Possible causes of peripheral neuropathy include numerous anatomic, systemic, metabolic, and toxic conditions ( TABLE 1 ).1,2
What's causing the neuropathy? The search for telltale clues
While obtaining the history, ask the patient about the presence of positive, negative, or autonomic neuropathic symptoms. Positive symptoms, which usually present first, are due to excess or inappropriate nerve activity and include cramping, twitching, burning, and tingling. 3 Negative symptoms are due to reduced nerve activity and include numbness, weakness, decreased balance, and poor sensation. Autonomic symptoms include early satiety, constipation or diarrhea, impotence, sweating abnormalities, and orthostasis. 3 The timing of onset, progression, and duration of such symptoms can give important diagnostic clues. For example, an acute onset of painful foot drop may indicate an inflammatory cause such as vasculitis, whereas slowly progressive numbness in both feet points toward a distal sensorimotor polyneuropathy, likely from a metabolic cause. Symmetry or asymmetry at presentation, as well as speed of progression of symptoms, can also significantly narrow the differential ( TABLE 2 ).
Determining the exact location of symptoms is important and usually requires prompting. For example, when a patient refers to “the legs,” he could mean anywhere from the foot to the hip. The presence of radiating pain can also help localize the lesion, generally pointing to a radiculopathy (disease at the root of a nerve). Bowel or bladder involvement could suggest involvement of the spinal cord or autonomic nervous system.
A thorough social history can help identify potentially treatable causes of neuropathy. The probability of a toxic, infectious, or vitamin deficiency etiology can be ascertained by inquiring about a patient’s occupation, sexual history, dietary habits, and drug, alcohol, and tobacco history. 3 Personal and family medical history can suggest possible genetic or endocrine causes of neuropathy. A personal or family history of childhood “clumsiness” (suggestive of a hereditary neuropathy, such as Charcot-Marie-Tooth disease), diabetes mellitus, or thyroid, renal, hepatic, or autoimmune diseases would be significant. A personal or family history of cancer is also an important diagnostic clue. 3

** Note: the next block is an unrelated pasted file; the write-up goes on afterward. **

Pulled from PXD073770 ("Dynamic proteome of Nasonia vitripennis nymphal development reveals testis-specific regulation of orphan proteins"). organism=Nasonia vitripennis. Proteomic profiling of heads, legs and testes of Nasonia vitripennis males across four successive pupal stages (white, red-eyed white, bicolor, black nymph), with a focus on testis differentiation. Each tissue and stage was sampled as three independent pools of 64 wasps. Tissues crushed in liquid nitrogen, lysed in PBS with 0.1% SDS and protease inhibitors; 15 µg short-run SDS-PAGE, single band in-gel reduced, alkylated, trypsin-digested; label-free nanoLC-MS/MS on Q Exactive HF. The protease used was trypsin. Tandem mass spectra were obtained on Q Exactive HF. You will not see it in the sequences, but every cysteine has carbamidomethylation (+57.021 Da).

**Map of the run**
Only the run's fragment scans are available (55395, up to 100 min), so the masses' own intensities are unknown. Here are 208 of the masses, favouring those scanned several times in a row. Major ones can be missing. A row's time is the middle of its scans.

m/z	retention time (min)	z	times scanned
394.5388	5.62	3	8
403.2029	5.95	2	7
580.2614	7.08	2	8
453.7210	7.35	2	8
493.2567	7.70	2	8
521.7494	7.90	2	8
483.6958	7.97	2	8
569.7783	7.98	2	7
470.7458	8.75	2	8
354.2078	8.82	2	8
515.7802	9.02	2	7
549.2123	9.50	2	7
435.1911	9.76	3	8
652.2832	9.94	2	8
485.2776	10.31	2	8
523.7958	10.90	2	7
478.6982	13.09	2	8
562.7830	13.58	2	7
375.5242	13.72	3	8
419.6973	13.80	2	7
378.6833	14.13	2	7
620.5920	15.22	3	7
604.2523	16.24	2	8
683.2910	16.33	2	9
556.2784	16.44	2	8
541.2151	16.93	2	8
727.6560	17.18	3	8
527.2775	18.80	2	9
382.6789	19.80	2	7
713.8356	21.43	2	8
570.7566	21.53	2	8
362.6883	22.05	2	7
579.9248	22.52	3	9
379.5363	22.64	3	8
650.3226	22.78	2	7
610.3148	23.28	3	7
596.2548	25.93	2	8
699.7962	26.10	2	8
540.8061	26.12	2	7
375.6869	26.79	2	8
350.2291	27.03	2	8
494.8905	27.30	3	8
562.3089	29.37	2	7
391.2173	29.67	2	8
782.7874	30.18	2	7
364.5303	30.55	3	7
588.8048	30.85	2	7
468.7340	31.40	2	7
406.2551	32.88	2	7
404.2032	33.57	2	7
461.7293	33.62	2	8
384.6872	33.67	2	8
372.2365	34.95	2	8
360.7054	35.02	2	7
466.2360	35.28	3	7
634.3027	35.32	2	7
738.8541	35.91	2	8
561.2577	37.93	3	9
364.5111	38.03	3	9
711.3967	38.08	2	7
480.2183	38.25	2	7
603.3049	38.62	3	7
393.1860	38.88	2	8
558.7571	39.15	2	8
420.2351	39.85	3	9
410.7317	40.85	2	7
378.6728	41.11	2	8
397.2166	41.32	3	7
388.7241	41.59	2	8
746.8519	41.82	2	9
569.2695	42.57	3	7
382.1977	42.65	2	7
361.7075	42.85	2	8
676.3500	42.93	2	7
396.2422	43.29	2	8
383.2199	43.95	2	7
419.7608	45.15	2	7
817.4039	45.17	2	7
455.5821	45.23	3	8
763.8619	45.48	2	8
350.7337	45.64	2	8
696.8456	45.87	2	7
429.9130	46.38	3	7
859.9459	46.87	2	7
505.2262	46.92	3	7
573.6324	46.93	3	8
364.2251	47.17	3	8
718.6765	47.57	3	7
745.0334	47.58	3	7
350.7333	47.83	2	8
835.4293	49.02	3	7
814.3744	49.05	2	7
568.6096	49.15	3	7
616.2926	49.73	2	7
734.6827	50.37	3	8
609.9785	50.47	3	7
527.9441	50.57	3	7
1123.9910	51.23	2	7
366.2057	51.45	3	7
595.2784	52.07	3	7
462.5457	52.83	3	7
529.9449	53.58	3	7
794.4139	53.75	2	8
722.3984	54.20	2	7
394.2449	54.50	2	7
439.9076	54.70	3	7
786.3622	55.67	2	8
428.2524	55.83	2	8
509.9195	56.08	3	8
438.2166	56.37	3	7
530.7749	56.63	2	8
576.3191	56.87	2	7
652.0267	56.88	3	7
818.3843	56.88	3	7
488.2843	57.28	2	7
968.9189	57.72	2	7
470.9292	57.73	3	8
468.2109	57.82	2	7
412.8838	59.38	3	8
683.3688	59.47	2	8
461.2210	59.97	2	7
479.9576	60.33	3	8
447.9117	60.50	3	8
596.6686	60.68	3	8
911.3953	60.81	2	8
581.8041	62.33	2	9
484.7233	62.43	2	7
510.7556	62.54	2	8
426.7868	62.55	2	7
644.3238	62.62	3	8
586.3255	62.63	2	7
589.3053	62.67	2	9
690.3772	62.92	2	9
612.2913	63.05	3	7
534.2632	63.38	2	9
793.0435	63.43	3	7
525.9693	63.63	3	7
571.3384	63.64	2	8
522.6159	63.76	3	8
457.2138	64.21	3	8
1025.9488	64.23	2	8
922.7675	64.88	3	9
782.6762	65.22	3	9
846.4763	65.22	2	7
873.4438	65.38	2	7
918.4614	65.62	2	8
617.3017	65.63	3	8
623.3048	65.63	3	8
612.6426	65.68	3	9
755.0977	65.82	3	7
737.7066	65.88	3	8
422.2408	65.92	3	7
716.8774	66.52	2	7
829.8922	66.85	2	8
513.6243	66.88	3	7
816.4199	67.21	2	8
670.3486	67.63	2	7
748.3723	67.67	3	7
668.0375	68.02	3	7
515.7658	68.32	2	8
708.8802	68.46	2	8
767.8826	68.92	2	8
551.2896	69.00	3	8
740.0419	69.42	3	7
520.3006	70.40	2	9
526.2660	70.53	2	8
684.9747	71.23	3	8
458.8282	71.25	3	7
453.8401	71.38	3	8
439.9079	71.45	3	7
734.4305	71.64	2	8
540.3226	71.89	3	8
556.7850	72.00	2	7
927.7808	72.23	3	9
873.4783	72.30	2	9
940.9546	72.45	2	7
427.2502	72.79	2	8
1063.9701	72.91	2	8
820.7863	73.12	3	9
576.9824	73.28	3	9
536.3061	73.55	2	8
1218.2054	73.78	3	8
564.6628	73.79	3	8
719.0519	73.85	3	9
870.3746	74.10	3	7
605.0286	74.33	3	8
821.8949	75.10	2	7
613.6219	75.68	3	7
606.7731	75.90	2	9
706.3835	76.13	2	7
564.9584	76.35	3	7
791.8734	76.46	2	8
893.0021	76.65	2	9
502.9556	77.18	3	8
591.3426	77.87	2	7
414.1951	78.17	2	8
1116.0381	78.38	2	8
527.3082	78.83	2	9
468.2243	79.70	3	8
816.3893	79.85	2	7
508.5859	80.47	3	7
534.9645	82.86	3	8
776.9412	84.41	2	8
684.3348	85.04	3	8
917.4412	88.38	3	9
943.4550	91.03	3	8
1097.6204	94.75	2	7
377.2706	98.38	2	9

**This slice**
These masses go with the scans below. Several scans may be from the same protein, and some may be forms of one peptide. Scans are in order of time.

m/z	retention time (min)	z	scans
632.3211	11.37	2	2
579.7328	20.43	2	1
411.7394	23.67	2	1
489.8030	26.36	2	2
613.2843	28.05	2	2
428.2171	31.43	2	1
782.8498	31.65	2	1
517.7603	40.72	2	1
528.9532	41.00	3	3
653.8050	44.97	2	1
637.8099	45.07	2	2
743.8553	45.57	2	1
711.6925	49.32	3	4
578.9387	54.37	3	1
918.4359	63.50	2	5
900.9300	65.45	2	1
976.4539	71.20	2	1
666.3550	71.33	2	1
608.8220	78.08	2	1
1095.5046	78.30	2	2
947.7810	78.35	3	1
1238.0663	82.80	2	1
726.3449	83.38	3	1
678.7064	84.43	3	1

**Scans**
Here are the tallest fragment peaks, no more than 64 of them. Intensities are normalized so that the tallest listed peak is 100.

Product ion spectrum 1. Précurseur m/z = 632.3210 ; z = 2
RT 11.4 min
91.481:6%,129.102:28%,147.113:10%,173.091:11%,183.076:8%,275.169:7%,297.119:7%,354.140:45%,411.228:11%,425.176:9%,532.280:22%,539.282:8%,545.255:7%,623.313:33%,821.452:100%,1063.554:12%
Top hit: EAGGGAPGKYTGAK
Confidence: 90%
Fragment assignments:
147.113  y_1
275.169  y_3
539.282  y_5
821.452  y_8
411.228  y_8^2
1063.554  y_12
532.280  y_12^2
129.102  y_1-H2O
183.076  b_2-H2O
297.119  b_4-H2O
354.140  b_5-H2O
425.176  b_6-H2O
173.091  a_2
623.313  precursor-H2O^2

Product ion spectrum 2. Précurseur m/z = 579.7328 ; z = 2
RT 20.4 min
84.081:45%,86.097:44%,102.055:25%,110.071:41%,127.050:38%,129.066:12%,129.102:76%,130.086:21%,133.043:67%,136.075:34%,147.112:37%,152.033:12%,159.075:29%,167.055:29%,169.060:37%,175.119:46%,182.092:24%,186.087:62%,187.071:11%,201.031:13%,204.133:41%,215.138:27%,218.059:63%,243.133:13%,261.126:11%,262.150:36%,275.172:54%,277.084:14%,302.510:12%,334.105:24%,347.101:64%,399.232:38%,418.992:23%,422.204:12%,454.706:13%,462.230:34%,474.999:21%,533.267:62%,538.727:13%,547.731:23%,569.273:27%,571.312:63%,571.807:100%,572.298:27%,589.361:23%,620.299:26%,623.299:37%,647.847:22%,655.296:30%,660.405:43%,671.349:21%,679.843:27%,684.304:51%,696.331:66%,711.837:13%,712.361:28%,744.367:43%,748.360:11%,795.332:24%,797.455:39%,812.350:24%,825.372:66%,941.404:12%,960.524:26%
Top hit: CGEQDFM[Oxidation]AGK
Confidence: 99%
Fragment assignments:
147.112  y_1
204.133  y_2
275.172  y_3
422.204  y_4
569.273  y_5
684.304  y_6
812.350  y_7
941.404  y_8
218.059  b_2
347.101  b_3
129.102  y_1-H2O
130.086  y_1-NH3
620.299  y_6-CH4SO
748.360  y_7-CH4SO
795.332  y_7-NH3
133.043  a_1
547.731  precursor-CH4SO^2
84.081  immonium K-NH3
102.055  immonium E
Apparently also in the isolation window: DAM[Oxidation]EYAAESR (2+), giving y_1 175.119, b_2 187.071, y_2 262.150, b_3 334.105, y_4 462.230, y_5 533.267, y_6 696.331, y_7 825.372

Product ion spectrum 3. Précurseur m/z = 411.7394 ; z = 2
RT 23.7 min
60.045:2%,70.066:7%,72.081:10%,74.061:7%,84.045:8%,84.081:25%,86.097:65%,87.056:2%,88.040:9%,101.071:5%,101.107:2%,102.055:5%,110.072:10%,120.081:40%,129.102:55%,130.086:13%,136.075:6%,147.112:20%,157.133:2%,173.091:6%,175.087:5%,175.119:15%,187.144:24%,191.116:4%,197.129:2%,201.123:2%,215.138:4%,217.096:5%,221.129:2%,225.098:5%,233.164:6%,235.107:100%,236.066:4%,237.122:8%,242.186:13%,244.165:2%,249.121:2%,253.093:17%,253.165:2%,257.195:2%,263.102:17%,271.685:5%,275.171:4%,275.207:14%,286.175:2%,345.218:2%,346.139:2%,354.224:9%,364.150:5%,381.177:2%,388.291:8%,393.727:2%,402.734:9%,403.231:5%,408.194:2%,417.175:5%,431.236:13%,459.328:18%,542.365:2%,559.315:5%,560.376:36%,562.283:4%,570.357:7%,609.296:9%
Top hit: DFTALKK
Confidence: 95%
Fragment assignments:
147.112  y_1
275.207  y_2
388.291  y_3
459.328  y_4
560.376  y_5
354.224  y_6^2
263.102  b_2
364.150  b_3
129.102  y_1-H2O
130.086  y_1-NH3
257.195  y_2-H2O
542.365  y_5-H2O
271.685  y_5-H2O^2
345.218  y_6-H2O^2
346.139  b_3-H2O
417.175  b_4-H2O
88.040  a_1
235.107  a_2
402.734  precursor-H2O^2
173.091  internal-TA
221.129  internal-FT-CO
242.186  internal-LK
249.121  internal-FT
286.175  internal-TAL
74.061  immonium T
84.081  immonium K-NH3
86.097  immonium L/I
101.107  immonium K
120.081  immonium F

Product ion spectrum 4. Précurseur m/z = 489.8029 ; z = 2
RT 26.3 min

These tests help narrow the diagnostic possibilities
An acute onset of painful foot drop may indicate an inflammatory cause of neuropathic symptoms, such as vasculitis.
Motor and sensory testing are essential, as is testing of coordination and reflexes. Motor examination involves manual muscle testing. In many patients, pain can limit effort, so encourage patients to try hard during testing so you can determine the true severity of weakness. Sensory testing should include pinprick, temperature differentiation, vibration, and proprioception. Also examine the cranial nerves and upper extremities because abnormal findings could suggest a central nervous system (CNS) lesion or proximal progression of disease, with the patient unaware of subtle symptom worsening or spreading. The pattern of deficits as well as predominance of motor vs sensory nerve involvement can further narrow the differential. For example, unilateral symptoms typically suggest either a structural lesion or inflammatory lesion as the cause, while unilateral weakness without numbness could be significant for the onset of amyotrophic lateral sclerosis. 1 A careful skin, hair, and mucous membrane exam is useful because many infectious, toxic, autoimmune, and genetic causes of peripheral neuropathy also cause changes in these areas. High arches, hammer toes, and inverted champagne bottle legs suggest a hereditary neuropathy. 3
In addition to the history and examination, electrodiagnostic testing (EDX) is often helpful, and judicious laboratory testing can further narrow diagnostic possibilities. (See “How best to use EDX and lab testing to evaluate peripheral neuropathy”. 1-3)
So what type of neuropathy are you dealing with?
The details of your patient’s history and findings from the exam and testing will point you toward any one of a number of different types of neuropathies. The list below covers a range—from the common (distal sensorimotor polyneuropathy) to the more rare (paraneoplastic neuropathies).
Distal sensorimotor polyneuropathy (DSP)